Elven lolcats?

Battle Mad Ronin
Aug 26, 2017


unseenlibrarian posted:

He showed up in the Corum and Hawkmoon stuff, not Elric, but yeah. Jhary-a-Conel and his winged cat.

I remember there was some implied special significance about that cat (apart from being winged and magical and all that). It never got followed up on as far as I am aware.

Cythereal
Nov 8, 2009




Oh hell yes. Love me some Spelljammer. Such a weird, remarkable little part of DnD.

Hostile V
May 30, 2013

Solving all of life's problems through enhanced casting of Occam's Razor. Reward yourself with an imaginary chalice.



Angry Salami posted:

"Many can speak a crude form of the elven tongue"

Elven lolcats?
"Food food, elf-thing!"

Dallbun
Apr 21, 2010


And there was a great lamentation among the people, and they cried out, “Talking frogs! We need more talking frog encounters!” And lo, their prayers were answered, by

The Deck of Encounters Set One Part 17: The Deck of Fairy Tales

102: To Kiss a Frog, Version 1

So there’s a frog in a swamp, staring at the PCs intently. If they notice it (with a Wisdom check), she’ll explain that she’s the daughter of a duke, turned into a frog, and needs to be kissed to return to her original form. She can’t promise a reward, though, since the duchy is very poor. Actually she’s a peasant woman who angered a witch, and couldn’t get passerby to kiss her, so she made up a more appealing story. She hopes they’ll forgive her for the deception.

Uh, sure. I suppose it’s an interesting enough quick diversion, and we can keep it. That WIsdom check is totally unnecessary, though. No way is the DM going to secretly make those rolls, see that they failed, and declare “No encounter happens. Carry on.”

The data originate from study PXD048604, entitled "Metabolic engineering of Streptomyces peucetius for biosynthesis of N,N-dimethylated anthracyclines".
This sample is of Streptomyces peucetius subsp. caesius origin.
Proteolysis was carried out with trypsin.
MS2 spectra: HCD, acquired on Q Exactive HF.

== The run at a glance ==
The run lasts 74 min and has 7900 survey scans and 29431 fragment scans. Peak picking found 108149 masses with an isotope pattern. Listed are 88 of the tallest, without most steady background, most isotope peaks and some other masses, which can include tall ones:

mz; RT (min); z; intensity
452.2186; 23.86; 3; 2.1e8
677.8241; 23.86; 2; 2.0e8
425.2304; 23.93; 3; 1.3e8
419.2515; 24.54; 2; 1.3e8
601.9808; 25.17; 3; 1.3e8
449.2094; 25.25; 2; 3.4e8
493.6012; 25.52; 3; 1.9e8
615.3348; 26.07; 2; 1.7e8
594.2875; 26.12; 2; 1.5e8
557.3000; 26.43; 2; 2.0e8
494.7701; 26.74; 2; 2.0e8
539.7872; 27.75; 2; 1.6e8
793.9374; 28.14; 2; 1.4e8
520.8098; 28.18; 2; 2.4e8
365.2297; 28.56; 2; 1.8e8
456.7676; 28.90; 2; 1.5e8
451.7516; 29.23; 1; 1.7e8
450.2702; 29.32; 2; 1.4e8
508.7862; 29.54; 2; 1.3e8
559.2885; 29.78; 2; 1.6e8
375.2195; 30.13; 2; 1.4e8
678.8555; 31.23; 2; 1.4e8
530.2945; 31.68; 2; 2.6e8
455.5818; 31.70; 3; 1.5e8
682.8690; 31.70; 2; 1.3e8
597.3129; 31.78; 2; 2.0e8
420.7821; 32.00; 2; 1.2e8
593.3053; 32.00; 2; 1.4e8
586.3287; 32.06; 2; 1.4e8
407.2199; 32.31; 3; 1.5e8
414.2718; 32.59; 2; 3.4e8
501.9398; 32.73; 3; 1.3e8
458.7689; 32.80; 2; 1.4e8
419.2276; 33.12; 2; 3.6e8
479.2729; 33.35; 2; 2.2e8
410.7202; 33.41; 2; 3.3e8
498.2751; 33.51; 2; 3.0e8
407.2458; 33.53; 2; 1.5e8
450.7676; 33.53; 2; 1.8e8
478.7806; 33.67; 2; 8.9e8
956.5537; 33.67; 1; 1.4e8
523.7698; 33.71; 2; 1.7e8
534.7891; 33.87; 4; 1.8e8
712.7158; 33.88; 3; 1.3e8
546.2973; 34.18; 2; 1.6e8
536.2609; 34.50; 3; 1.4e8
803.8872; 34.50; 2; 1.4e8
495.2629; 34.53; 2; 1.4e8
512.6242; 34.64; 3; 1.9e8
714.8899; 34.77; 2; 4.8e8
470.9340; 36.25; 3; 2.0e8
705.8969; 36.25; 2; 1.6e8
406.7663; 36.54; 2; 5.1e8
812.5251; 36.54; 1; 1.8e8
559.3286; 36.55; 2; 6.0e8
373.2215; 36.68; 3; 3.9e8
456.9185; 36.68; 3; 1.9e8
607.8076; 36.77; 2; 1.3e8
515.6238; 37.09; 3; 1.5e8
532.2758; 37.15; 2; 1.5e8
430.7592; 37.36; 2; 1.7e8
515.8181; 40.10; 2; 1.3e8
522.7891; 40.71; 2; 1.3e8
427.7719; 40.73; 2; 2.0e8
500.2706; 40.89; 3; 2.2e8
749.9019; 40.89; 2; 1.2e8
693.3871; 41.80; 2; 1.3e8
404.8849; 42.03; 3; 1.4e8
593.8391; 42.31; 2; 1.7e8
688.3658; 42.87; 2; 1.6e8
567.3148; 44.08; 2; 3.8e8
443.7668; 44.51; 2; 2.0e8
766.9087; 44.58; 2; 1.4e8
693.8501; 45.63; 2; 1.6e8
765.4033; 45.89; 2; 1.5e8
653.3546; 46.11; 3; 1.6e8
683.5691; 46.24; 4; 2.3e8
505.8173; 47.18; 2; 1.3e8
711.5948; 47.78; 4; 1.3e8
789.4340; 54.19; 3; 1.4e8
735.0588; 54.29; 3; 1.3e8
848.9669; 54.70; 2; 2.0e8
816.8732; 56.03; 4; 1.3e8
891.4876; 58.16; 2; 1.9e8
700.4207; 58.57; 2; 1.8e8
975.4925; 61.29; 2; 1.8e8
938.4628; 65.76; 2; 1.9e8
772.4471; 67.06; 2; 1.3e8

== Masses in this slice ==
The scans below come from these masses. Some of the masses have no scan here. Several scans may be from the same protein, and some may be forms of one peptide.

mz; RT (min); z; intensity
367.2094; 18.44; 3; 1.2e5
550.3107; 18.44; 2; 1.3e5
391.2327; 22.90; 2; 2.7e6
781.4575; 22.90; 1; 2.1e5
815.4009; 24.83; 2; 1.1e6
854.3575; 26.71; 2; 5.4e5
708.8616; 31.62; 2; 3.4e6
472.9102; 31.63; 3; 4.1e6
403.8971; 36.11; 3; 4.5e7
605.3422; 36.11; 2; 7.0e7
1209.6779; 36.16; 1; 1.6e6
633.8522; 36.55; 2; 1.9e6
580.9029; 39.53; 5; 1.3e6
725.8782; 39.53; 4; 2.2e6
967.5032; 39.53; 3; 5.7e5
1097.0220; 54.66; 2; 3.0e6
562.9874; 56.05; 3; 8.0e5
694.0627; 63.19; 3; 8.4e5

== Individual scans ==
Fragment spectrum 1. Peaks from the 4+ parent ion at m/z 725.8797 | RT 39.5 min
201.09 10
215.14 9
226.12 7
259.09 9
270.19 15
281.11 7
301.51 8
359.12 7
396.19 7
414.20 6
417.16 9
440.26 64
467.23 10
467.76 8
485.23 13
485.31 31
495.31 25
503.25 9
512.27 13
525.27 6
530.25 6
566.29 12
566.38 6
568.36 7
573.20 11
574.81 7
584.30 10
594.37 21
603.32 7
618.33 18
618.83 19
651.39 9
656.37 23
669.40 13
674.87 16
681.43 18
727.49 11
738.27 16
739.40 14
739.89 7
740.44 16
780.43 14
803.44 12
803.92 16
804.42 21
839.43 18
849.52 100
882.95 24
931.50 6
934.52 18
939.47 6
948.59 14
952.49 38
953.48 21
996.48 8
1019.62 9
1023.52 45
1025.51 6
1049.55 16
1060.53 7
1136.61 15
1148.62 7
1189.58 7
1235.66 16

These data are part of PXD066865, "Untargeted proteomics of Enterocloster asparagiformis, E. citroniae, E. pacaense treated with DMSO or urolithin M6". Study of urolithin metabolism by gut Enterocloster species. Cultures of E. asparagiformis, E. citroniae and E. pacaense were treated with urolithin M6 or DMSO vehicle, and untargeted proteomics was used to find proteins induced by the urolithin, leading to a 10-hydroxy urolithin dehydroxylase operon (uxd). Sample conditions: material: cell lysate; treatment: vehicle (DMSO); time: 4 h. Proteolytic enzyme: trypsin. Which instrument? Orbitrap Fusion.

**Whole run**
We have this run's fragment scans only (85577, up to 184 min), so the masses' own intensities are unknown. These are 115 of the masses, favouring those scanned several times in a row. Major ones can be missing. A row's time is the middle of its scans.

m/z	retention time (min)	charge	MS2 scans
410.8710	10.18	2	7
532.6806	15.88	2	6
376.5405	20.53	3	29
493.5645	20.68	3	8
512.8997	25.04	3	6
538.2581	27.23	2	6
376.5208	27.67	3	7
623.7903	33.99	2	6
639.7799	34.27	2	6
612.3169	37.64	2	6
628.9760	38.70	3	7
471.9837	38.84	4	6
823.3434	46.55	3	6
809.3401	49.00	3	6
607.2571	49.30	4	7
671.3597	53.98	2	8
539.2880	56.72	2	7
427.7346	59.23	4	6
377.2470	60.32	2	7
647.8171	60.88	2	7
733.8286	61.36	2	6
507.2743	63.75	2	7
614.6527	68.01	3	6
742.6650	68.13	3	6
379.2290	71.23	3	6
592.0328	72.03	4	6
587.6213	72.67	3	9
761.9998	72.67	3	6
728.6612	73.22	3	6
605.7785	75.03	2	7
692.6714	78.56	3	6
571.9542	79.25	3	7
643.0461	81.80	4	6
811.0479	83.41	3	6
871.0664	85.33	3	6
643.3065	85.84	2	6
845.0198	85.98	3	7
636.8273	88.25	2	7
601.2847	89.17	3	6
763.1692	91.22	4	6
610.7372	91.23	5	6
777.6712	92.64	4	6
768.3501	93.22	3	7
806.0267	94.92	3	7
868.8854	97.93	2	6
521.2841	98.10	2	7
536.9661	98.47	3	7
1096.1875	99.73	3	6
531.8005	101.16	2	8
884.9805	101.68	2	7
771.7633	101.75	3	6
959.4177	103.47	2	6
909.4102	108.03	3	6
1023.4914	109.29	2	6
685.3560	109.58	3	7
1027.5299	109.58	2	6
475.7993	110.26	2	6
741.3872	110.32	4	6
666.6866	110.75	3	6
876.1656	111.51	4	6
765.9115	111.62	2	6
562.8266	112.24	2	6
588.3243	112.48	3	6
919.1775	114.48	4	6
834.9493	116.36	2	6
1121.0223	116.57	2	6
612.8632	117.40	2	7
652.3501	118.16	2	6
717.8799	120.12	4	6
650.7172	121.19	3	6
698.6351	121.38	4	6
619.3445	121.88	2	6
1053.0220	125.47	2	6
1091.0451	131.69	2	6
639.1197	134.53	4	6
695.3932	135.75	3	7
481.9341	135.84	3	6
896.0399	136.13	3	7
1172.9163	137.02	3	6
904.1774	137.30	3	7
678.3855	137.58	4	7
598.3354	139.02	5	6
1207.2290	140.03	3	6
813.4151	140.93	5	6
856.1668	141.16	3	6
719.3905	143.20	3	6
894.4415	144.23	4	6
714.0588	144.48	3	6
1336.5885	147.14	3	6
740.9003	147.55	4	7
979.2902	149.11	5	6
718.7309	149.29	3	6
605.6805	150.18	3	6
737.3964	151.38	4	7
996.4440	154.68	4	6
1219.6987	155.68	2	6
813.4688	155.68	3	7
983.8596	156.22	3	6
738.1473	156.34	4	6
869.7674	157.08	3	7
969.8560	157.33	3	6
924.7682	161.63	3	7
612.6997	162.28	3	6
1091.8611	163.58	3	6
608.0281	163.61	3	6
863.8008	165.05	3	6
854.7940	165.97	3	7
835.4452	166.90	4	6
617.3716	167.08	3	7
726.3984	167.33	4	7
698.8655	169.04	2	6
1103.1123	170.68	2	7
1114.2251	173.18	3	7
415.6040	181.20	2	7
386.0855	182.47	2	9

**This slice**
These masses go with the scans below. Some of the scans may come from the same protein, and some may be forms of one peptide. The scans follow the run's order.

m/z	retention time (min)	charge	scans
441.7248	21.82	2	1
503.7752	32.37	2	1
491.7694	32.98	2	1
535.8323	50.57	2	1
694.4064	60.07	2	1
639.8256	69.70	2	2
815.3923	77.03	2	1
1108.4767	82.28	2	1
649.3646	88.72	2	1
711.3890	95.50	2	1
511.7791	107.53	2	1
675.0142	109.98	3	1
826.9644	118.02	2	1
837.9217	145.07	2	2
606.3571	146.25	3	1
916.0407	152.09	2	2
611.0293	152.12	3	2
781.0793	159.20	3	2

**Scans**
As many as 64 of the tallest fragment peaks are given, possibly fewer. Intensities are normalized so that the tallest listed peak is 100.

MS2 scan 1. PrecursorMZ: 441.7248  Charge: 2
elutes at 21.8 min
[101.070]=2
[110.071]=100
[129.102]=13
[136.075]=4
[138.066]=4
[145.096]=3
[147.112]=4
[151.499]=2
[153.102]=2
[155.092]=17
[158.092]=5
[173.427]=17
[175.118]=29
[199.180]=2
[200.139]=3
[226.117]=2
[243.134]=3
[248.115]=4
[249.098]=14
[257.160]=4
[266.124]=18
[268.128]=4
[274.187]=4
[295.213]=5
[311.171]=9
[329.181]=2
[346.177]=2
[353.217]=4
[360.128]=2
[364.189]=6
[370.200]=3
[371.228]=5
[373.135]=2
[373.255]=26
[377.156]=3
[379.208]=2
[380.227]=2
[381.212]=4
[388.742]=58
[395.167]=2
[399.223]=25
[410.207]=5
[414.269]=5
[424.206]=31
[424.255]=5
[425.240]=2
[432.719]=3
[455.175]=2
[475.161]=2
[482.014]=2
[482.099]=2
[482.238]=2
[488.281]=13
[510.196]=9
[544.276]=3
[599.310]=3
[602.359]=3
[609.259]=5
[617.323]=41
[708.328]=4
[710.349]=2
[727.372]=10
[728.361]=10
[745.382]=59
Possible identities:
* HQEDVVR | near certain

103: To Kiss a Frog, Version 2

There’s a frog in a foul-smelling swamp. It’s gross. It belches and explains that he’s a prince turned into a frog, just like in that fairy tale, and if one of them will “plant one right on me ol’ kisser,” it’ll reward them when it turns back. If it weasels kisses out of the PCs, it jumps away calling out “Suckers!”

Keep. Why not?


104: Dwarven Nightmare

In a lightly forested area, near a swamp at the base of some hills where there are mines. The PCs see four trolls march out from the swamps carrying picks and shovels, and singing a dwarven marching song. They are actually dwarves polymorphed into trolls. The rest of the dwarves were killed by an attacking wizard’s magic; these four lived but “were not quite fast enough to escape all of the effects [of the wizard’s spells].” Uh… okay? Why was this wizard trying to transform their opponents into larger, more dangerous creatures? Let’s just say it was a wild mage and move on.

The trolls dwarves trolls of dwarven heritage have no real business with the PCs or vice-versa, but they’ll chat and tell their story. Random, and there’s not much PC engagement, but it adds a little color to the world. I’ll keep it.

P.S.: XP rewards: “5,600 for killing the trolls, 1,500 for not jumping right into combat.” Optimal PC behavior: don’t jump right into combat, listen to the trolls’ story, and then kill them all.


105: Paladin Trolls

But not dwarven paladin trolls; that would defy several highly important laws of nature.